How many times have you heard the saying “the squeaky wheel gets the oil?” Most people agree that whoever or whatever makes the most “noise” grabs our attention and will presumably be attended to first. The problem with following this adage is that it leads to operating in a reactive mode, continually “fighting fires” rather than making fundamental improvements.
To make matters worse, in our haste to grab the oil we often mistakenly pick up a can of water and splash it on the squeaky wheel. The squeaking stops momentarily, only to return more loudly as the air and water join forces to rust the joint. We can stay very busy running about splashing water on all the squeaky wheels. But when there are finally no more squeaks we may discover that instead of having fixed all the problems, we have encased the wheels in rust.
'Fixes that Fail' Template
Better before Worse
In our search for the quick fix, we often rush into “solutions” without taking the time to understand the full impact of our actions. One of the tricky things about systems is that they usually point our attention toward short-term fixes and away from fundamental solutions.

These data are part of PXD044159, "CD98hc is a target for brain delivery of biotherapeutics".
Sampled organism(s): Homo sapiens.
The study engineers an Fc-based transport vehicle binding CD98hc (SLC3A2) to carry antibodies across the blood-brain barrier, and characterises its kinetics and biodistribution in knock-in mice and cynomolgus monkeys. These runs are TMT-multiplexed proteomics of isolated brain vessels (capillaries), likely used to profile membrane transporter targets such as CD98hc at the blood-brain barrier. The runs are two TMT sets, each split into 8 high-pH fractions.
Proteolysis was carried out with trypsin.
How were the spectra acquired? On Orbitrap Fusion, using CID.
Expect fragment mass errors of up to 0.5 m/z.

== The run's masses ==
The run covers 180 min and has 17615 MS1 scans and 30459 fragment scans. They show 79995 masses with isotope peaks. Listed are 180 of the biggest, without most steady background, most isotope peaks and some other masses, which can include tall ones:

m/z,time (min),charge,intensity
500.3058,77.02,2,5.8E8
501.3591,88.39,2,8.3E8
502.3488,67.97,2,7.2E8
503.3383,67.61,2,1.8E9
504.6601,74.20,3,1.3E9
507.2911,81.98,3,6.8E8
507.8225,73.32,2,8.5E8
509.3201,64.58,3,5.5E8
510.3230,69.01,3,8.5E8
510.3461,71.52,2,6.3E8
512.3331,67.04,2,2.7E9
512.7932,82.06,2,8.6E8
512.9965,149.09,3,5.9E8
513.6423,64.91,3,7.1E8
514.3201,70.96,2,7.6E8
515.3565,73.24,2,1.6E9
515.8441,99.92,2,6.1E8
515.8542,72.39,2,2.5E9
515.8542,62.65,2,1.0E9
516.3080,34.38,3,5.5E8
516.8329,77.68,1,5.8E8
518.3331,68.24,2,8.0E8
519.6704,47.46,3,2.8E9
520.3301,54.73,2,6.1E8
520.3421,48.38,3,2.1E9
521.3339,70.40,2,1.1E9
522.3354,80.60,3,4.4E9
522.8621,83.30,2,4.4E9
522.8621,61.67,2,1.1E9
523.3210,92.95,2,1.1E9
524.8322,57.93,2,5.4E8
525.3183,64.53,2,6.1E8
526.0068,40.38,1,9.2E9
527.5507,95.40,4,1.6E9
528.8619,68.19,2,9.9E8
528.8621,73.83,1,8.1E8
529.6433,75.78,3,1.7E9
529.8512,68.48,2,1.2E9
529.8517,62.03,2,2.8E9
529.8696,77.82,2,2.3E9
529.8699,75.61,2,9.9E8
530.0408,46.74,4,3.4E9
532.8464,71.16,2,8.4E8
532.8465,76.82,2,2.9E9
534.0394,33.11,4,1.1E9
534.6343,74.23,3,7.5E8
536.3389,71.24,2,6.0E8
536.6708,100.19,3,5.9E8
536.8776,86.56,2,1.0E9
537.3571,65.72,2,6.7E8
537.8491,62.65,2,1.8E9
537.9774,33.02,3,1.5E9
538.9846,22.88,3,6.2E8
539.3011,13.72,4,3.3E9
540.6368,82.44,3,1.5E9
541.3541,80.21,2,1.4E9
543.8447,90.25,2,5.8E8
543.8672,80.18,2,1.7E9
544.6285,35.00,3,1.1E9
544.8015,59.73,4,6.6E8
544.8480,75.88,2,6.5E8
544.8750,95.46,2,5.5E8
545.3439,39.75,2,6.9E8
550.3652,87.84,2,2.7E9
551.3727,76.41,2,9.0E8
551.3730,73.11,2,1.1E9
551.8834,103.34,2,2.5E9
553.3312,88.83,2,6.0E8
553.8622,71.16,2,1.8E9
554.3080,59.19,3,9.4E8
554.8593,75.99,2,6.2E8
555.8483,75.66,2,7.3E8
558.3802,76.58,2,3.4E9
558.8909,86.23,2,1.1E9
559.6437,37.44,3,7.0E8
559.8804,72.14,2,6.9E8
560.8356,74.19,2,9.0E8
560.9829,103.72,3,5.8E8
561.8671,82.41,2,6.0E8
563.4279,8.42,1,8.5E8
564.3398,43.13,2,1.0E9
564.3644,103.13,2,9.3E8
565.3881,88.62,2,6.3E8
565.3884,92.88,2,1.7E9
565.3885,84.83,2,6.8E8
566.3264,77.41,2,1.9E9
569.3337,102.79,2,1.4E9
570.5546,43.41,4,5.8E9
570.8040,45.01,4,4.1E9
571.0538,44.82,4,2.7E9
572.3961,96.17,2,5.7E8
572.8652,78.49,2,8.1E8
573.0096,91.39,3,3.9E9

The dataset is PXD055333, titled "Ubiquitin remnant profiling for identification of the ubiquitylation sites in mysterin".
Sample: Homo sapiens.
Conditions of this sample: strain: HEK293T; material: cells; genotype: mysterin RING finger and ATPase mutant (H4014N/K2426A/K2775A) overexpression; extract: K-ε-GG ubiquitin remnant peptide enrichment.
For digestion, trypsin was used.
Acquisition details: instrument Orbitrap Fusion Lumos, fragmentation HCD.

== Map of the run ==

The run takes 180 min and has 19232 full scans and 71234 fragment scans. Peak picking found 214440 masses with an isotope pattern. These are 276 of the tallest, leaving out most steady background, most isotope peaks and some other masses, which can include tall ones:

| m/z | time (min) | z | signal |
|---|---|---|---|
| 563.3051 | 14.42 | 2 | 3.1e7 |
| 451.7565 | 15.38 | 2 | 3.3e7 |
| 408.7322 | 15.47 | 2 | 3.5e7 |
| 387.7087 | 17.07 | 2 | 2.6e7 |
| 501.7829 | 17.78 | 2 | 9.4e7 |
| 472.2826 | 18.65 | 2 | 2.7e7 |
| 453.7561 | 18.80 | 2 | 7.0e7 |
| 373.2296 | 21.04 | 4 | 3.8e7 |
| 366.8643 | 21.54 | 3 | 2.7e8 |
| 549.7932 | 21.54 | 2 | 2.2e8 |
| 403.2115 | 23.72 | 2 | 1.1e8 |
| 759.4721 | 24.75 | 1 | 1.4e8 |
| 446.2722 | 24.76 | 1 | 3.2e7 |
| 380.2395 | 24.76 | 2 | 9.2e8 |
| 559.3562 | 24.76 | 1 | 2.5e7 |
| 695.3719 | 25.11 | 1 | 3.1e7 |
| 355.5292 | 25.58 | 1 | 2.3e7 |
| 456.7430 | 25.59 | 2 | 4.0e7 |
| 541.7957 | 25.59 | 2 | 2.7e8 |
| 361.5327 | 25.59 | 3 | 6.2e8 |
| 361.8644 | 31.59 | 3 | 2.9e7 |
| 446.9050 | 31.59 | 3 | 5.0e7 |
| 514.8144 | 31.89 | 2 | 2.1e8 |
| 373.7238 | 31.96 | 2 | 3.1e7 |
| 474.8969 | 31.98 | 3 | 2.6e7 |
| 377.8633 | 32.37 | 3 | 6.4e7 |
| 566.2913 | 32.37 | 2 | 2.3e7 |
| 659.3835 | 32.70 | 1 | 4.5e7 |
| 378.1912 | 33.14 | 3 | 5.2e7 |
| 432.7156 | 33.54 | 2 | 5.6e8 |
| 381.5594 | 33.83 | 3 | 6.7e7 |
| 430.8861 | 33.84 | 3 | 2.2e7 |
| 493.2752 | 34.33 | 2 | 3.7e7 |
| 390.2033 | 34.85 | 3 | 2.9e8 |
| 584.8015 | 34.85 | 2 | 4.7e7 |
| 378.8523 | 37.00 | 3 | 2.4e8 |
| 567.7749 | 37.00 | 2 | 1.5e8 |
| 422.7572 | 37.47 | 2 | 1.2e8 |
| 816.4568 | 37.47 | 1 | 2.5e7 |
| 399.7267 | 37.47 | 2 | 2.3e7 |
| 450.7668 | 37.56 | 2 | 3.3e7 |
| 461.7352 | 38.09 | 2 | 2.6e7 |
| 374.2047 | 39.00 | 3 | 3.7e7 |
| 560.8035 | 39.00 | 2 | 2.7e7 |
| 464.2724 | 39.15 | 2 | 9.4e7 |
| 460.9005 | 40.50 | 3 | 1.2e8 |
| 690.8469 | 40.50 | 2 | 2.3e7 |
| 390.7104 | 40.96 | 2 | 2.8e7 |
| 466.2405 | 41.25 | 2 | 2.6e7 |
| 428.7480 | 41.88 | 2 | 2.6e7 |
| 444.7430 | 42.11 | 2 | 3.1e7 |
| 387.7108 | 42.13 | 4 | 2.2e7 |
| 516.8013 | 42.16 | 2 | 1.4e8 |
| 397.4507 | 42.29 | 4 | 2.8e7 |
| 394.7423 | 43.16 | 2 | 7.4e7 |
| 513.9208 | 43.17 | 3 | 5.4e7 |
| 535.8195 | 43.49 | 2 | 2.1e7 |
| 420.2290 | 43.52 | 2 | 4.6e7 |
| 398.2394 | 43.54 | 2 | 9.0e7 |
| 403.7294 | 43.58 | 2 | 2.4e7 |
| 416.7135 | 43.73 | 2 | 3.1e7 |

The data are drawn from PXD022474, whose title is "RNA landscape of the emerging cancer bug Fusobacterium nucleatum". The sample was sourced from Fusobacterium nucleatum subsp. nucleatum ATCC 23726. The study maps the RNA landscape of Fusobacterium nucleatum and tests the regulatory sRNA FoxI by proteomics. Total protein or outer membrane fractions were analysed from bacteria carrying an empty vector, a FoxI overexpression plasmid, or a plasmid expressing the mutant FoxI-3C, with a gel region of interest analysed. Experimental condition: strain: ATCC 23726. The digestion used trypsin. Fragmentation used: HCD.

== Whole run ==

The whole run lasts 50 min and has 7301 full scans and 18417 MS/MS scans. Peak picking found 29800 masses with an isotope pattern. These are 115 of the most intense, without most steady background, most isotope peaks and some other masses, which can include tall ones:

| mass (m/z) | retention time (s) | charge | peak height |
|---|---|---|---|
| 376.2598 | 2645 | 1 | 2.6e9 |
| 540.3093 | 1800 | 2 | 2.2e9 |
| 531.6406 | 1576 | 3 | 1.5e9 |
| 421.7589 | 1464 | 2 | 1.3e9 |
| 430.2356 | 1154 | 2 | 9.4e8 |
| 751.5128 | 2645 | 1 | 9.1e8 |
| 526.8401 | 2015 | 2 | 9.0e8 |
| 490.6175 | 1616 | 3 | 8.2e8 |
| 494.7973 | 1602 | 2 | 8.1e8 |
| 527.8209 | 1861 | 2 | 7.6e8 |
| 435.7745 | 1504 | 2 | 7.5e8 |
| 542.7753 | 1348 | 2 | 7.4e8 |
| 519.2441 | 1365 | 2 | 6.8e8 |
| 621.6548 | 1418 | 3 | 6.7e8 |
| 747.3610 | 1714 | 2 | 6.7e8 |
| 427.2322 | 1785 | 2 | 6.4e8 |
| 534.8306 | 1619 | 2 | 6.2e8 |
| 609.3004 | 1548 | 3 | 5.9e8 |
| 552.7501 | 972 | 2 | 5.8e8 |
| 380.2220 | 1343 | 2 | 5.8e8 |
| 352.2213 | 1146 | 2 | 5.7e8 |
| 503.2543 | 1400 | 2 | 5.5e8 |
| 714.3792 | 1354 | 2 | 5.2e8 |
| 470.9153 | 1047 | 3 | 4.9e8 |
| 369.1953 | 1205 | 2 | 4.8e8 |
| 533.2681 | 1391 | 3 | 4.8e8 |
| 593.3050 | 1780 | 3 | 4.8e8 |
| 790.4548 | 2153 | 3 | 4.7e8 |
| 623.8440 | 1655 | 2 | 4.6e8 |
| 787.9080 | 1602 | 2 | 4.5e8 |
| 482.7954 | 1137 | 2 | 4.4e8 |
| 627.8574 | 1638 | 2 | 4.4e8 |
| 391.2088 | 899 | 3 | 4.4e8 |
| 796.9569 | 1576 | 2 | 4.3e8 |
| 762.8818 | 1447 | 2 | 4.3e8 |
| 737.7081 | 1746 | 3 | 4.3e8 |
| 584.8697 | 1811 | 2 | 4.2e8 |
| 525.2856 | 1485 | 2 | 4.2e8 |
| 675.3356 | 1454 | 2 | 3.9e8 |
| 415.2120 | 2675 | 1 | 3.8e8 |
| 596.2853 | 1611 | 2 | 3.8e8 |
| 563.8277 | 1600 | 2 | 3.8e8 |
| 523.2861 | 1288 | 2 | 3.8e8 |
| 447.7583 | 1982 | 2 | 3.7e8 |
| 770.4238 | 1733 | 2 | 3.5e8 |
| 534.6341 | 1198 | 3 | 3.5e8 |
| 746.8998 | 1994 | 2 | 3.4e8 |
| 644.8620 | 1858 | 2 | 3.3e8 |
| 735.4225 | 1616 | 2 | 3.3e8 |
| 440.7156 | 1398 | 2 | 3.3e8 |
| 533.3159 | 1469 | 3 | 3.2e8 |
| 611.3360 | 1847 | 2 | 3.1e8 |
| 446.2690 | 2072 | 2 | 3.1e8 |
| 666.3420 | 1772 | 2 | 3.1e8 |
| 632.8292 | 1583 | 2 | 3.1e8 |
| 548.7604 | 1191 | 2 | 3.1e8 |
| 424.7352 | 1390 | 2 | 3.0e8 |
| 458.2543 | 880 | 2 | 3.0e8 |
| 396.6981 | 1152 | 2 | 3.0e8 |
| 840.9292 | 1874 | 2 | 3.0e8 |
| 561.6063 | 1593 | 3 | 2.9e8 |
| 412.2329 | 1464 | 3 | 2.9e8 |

In a typical “Fixes that Fail” situation (see “‘Fixes that Fail’ Template”), a problem symptom cries out (squeaks) for resolution. A solution is quickly implemented that alleviates the symptom (loop B1). The relief is usually temporary, however, and the symptom returns, often worse than before. This happens because there are unintended consequences of the solution that unfold over a long period of time (loop RI) or as an accumulated consequence of repeatedly applying the solution.
In the case of the squeaky wheel, the noise attracts our attention and we grab the nearest (easiest, most available, previously used, organizationally accepted, etc.) “fix” we can get our hands on and apply it. In the short term, even water will act as a lubricant and stop the squeaking. If we did not know anything about oxidation, we might assume that the water did, in fact, solve the squeaking problem. As the water evaporates and the metal oxidizes, however the wheel begins to squeak again. So we reach for the water again, since it worked the last time.
Of course we all know that oil or grease, not water, should be used to lubricate a squeaky wheel. But suppose the squeaky wheel is a customer screaming for a product that is two weeks late — how do we know whether we are applying the oil or the water when we respond? Do we understand enough about this situation’s “chemical reaction” to take appropriate actions? Or, in our frenzy of fighting fixes and oiling squeaky wheels, are we throwing oil on fires and applying water to the wheels?
Expediting Customer Orders
Expediting customer orders, a common practice in many manufacturing firms, illustrates the “Fixes that Fail” archetype. A large semiconductor manufacturer, for example, is experiencing some production problems and is running behind schedule on some shipments. They know that if their customers do not receive their orders on time, the customers literally will have to shut down their production lines until they receive the chips. So what happens?